DC Comics Bombshells, Volume 1: Enlisted by Marguerite Bennett & Marguerite Sauvage
Let me start with the things I don’t like so much about this volume:
1. Wonder Woman still has a thing for Steve Trevor (and only Steve Trevor). Whyyyyyyy? For once can we please have her with a female love interest? She’s not straight. I’m pretty sure that’s canon now. Maybe I’m projecting, but I’ve always thought the Diana/Steve (or Diana/any man she’s been written with that I’ve read so far – including Gail Simone’s run) romance feels forced and unnatural. I haven’t read her (yet) having great chemistry with a male love interest. And before anyone makes comments about me being sexist, I do have heterosexual ships in comics. I love Lois/Clark, and Dinah/Oliver are a riot together! I have a soft spot for a properly written Selina/Bruce. Babs and Dick are so adorable! Just not Diana and Steve. He is not her equal in physicality or personality, ultimately contributing nothing to Diana’s character/story. He can – and should – be easily swapped out for someone more memorable and who can stand toe-to-toe with Diana on some level.
2. The art is a mixed bag. Some are really good, some are cute, some are okay, and some are weird. It changes with each different character-focused story. If only the interior art looked as good as the covers…
3. There can be a lot of text. I had to read parts more than once to properly understand them. It’s not that they’re dense necessarily… Just… Not always as interesting as the other stuff going on that you want to hurry up and get to.
…Huh… I thought I disliked more about it…? There probably is more and I just can’t remember it right now. Moving on!
Things I like about this book:
1. Kate Kane is suuuuuuuuuuuuuuuuch a lesbian and it’s glorious. From domestic life with Maggie Sawyer (yeeeep!), to checking out the bigger-than-an-Amazon Barda. She’s living an openly queer life and no one around her seems to care. It’s beautiful and liberating.
2. Harley Quinn and Poison Ivy seem to be happening. Harley is almost as bad as Kate with how delightfully, adorably queer she is. A certain someone even notices the way she tries to pick up all the girls at a party and treats it like it’s perfectly logical and normal! And, okay, she’s still coo-coo for Joker right now, but things change, right? With a bit of a spin on the original “How Harley Met Ivy” story, the two sirens hit it off right away. They have the same dynamic and chemistry as I always imagine them to have.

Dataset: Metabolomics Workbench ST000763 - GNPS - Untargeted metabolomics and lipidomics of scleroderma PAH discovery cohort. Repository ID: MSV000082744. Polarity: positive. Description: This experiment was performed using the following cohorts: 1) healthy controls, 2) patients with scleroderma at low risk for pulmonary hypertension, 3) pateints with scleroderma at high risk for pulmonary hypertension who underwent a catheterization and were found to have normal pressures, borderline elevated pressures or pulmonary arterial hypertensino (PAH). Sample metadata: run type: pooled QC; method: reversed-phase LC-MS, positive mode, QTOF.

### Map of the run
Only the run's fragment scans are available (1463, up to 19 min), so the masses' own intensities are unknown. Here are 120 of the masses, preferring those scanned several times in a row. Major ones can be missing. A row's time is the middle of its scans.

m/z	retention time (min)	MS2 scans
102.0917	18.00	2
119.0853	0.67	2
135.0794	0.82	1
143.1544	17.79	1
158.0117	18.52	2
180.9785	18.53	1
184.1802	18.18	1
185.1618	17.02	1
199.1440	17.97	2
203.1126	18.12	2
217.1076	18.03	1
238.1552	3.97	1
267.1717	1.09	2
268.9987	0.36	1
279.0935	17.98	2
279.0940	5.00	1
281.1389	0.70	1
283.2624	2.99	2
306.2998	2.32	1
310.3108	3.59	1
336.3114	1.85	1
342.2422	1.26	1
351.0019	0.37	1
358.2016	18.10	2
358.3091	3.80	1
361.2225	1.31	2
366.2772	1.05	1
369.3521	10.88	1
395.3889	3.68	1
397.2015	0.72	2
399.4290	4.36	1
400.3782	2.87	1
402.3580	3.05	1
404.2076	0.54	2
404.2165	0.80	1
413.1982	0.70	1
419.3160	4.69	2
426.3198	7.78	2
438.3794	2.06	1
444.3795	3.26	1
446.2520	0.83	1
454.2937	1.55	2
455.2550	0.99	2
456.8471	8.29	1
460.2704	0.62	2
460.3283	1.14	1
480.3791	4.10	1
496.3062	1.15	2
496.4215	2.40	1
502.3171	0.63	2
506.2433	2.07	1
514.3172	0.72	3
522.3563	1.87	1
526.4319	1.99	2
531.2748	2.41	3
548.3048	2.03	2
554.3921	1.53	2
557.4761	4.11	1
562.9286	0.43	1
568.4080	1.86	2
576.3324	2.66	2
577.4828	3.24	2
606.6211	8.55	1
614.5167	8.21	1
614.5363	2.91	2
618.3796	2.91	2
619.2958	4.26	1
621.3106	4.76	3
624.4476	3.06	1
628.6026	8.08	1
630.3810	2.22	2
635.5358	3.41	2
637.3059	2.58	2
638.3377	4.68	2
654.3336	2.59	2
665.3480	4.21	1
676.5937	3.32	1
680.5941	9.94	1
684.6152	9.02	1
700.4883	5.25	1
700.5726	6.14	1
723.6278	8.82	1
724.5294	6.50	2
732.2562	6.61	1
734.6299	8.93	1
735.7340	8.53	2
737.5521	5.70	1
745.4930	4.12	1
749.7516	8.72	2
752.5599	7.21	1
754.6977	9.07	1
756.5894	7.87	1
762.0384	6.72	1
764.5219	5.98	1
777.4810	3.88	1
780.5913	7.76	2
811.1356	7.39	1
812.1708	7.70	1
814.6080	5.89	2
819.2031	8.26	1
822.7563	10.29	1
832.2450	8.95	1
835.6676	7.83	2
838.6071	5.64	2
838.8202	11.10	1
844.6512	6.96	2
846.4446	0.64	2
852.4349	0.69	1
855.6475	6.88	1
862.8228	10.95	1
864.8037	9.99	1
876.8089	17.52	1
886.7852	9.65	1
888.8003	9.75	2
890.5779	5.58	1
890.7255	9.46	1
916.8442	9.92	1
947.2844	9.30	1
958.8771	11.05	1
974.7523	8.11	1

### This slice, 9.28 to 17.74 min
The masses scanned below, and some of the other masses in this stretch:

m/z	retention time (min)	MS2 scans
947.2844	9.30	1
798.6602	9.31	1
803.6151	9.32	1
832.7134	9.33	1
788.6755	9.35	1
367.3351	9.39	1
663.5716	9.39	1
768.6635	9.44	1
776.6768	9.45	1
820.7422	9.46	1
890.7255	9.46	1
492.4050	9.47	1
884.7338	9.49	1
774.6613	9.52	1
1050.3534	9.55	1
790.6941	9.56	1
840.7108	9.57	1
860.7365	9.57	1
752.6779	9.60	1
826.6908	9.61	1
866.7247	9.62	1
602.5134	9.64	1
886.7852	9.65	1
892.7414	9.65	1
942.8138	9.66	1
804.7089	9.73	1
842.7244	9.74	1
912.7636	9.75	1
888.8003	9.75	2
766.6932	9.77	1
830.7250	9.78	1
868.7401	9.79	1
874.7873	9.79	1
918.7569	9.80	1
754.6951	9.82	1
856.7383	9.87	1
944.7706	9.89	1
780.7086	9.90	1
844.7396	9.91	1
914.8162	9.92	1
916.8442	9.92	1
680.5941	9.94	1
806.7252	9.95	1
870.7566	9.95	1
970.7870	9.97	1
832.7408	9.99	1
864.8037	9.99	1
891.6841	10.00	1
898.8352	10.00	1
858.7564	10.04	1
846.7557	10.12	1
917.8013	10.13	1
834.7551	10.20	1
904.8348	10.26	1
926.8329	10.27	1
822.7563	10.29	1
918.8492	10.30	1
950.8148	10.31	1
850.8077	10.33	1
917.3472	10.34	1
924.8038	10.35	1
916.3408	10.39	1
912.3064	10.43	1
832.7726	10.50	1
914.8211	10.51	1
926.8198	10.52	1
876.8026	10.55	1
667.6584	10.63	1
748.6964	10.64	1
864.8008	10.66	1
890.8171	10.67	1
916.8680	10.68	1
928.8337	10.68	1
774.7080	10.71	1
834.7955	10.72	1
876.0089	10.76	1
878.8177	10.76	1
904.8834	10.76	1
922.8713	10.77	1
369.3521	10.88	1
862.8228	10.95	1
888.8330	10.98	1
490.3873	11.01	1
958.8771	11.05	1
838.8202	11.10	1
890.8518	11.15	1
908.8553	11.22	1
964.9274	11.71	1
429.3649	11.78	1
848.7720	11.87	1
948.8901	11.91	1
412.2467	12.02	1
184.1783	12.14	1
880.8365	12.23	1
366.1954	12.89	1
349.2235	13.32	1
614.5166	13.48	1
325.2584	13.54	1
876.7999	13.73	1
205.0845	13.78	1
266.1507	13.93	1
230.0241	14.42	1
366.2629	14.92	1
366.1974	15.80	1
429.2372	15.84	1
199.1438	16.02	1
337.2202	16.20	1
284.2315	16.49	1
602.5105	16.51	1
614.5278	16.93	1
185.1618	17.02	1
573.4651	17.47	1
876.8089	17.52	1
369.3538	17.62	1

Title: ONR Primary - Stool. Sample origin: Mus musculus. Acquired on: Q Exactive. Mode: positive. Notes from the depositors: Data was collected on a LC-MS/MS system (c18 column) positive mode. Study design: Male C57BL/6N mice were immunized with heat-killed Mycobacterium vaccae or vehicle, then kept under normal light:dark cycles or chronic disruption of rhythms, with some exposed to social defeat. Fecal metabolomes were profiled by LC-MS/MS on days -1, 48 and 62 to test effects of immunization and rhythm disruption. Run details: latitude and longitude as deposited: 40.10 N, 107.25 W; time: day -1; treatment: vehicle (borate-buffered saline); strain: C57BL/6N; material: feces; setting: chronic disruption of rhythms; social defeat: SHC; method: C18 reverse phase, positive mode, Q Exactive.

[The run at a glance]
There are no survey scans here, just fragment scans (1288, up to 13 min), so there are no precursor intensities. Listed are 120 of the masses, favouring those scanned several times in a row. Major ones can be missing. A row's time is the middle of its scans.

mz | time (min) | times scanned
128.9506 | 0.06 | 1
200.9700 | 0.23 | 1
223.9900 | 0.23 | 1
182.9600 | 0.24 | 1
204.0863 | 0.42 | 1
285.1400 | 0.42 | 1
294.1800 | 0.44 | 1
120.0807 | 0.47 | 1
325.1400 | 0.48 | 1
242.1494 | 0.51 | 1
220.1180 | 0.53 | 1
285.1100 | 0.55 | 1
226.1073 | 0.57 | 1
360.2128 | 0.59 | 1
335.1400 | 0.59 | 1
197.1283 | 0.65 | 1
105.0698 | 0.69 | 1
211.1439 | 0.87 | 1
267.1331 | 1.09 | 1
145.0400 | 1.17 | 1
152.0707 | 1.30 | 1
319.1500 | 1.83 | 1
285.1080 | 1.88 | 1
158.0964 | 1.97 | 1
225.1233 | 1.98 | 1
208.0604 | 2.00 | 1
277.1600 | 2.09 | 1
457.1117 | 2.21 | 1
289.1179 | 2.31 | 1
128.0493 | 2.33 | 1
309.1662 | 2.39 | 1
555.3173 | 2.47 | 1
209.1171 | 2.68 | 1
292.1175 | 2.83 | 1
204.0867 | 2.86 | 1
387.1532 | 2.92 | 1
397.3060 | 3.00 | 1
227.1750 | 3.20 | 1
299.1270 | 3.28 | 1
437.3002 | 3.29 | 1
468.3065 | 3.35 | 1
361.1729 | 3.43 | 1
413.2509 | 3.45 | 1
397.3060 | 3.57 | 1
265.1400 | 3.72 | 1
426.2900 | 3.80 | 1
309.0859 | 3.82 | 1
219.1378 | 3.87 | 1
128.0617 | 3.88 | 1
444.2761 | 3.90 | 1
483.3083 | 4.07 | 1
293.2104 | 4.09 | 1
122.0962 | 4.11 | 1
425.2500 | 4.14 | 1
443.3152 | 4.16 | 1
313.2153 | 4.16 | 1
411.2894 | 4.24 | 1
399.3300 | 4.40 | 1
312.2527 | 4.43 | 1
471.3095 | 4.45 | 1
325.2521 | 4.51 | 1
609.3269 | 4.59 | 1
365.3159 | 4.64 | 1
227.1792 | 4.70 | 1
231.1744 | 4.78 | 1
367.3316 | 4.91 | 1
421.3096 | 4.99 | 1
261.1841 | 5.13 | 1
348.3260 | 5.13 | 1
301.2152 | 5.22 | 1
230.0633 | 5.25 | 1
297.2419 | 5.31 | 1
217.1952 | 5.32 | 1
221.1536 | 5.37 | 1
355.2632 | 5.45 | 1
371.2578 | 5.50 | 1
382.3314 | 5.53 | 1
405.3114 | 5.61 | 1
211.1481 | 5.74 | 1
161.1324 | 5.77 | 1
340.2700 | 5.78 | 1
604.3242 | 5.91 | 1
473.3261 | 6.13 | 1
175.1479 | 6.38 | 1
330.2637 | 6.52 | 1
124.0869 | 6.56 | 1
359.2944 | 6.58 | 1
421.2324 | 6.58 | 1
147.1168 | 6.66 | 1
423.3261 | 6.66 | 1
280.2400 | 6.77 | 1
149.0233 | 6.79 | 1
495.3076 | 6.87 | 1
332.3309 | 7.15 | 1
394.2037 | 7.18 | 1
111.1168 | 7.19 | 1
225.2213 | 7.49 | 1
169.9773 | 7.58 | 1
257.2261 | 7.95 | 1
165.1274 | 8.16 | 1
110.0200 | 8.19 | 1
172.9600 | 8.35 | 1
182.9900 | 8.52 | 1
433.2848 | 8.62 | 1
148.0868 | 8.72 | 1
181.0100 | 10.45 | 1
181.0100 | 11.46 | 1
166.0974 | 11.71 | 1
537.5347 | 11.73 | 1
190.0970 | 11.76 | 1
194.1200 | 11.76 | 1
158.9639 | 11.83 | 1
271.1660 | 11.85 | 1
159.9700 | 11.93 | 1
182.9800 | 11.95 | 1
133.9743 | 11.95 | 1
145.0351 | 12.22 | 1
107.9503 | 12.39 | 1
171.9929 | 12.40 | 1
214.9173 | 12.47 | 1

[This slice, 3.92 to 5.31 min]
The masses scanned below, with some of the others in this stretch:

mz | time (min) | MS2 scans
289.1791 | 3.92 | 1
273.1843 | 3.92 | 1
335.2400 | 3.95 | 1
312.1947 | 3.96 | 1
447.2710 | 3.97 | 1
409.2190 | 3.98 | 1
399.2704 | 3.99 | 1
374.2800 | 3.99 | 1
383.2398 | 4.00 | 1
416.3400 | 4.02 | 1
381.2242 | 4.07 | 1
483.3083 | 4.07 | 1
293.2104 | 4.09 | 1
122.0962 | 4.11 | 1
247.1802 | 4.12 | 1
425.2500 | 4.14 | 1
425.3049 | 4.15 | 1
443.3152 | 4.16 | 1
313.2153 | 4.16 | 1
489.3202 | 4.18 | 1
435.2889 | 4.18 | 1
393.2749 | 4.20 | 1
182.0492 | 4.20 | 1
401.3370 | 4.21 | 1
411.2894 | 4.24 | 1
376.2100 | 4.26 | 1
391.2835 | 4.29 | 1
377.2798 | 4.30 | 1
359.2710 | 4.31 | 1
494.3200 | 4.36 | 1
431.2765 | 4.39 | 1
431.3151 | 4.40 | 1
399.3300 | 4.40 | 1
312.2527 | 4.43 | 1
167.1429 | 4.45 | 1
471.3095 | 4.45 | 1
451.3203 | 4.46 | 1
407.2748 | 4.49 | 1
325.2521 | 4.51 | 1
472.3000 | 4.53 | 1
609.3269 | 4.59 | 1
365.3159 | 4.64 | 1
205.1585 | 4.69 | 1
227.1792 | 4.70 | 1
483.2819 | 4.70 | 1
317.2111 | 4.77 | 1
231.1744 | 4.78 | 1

3. Mera is a darn good wingwoman. I may not ship Diana/Steve, but I grinned at the way Mera teases Diana for liking him. She seems to be Diana’s best friend, and watching them interact is a joy. Mera’s sass and playfulness balance out Diana’s more business/duty-focused personality. And of course, when Diana asks Mera to drop everything and run away with her (I wish it was in a romantic way, but no), she’s thrilled to help.
4. Stargirl and Supergirl are sisters, which allows Bennett to portray a deep, loving bond between women that isn’t romantic. Variety in representation is always important, and I happen to love seeing sisters interact – especially when they’re sisters who’ve adopted each other. They’re also drawn with really nice muscles.
5. Kate almost immediately grows fond of Helena when they first meet. It’s during a fight, and Kate marvels at the young Helena’s skills with the crossbow. I love Helena. I love Kate. In the past, neither of them tended to warm to people right away. How they would react to each other when placed in the same room never occurred to me. This is going to get really cute if they’re allowed to bond (which I suspect they will).
There are things I like about this volume, and things I think could be done better. Overall, it’s a decent series with plenty of potential, but it’s still finding its feet. Still, considering all the thought and planning that must’ve gone into reimagining the entire DC universe, this is a pretty solid job.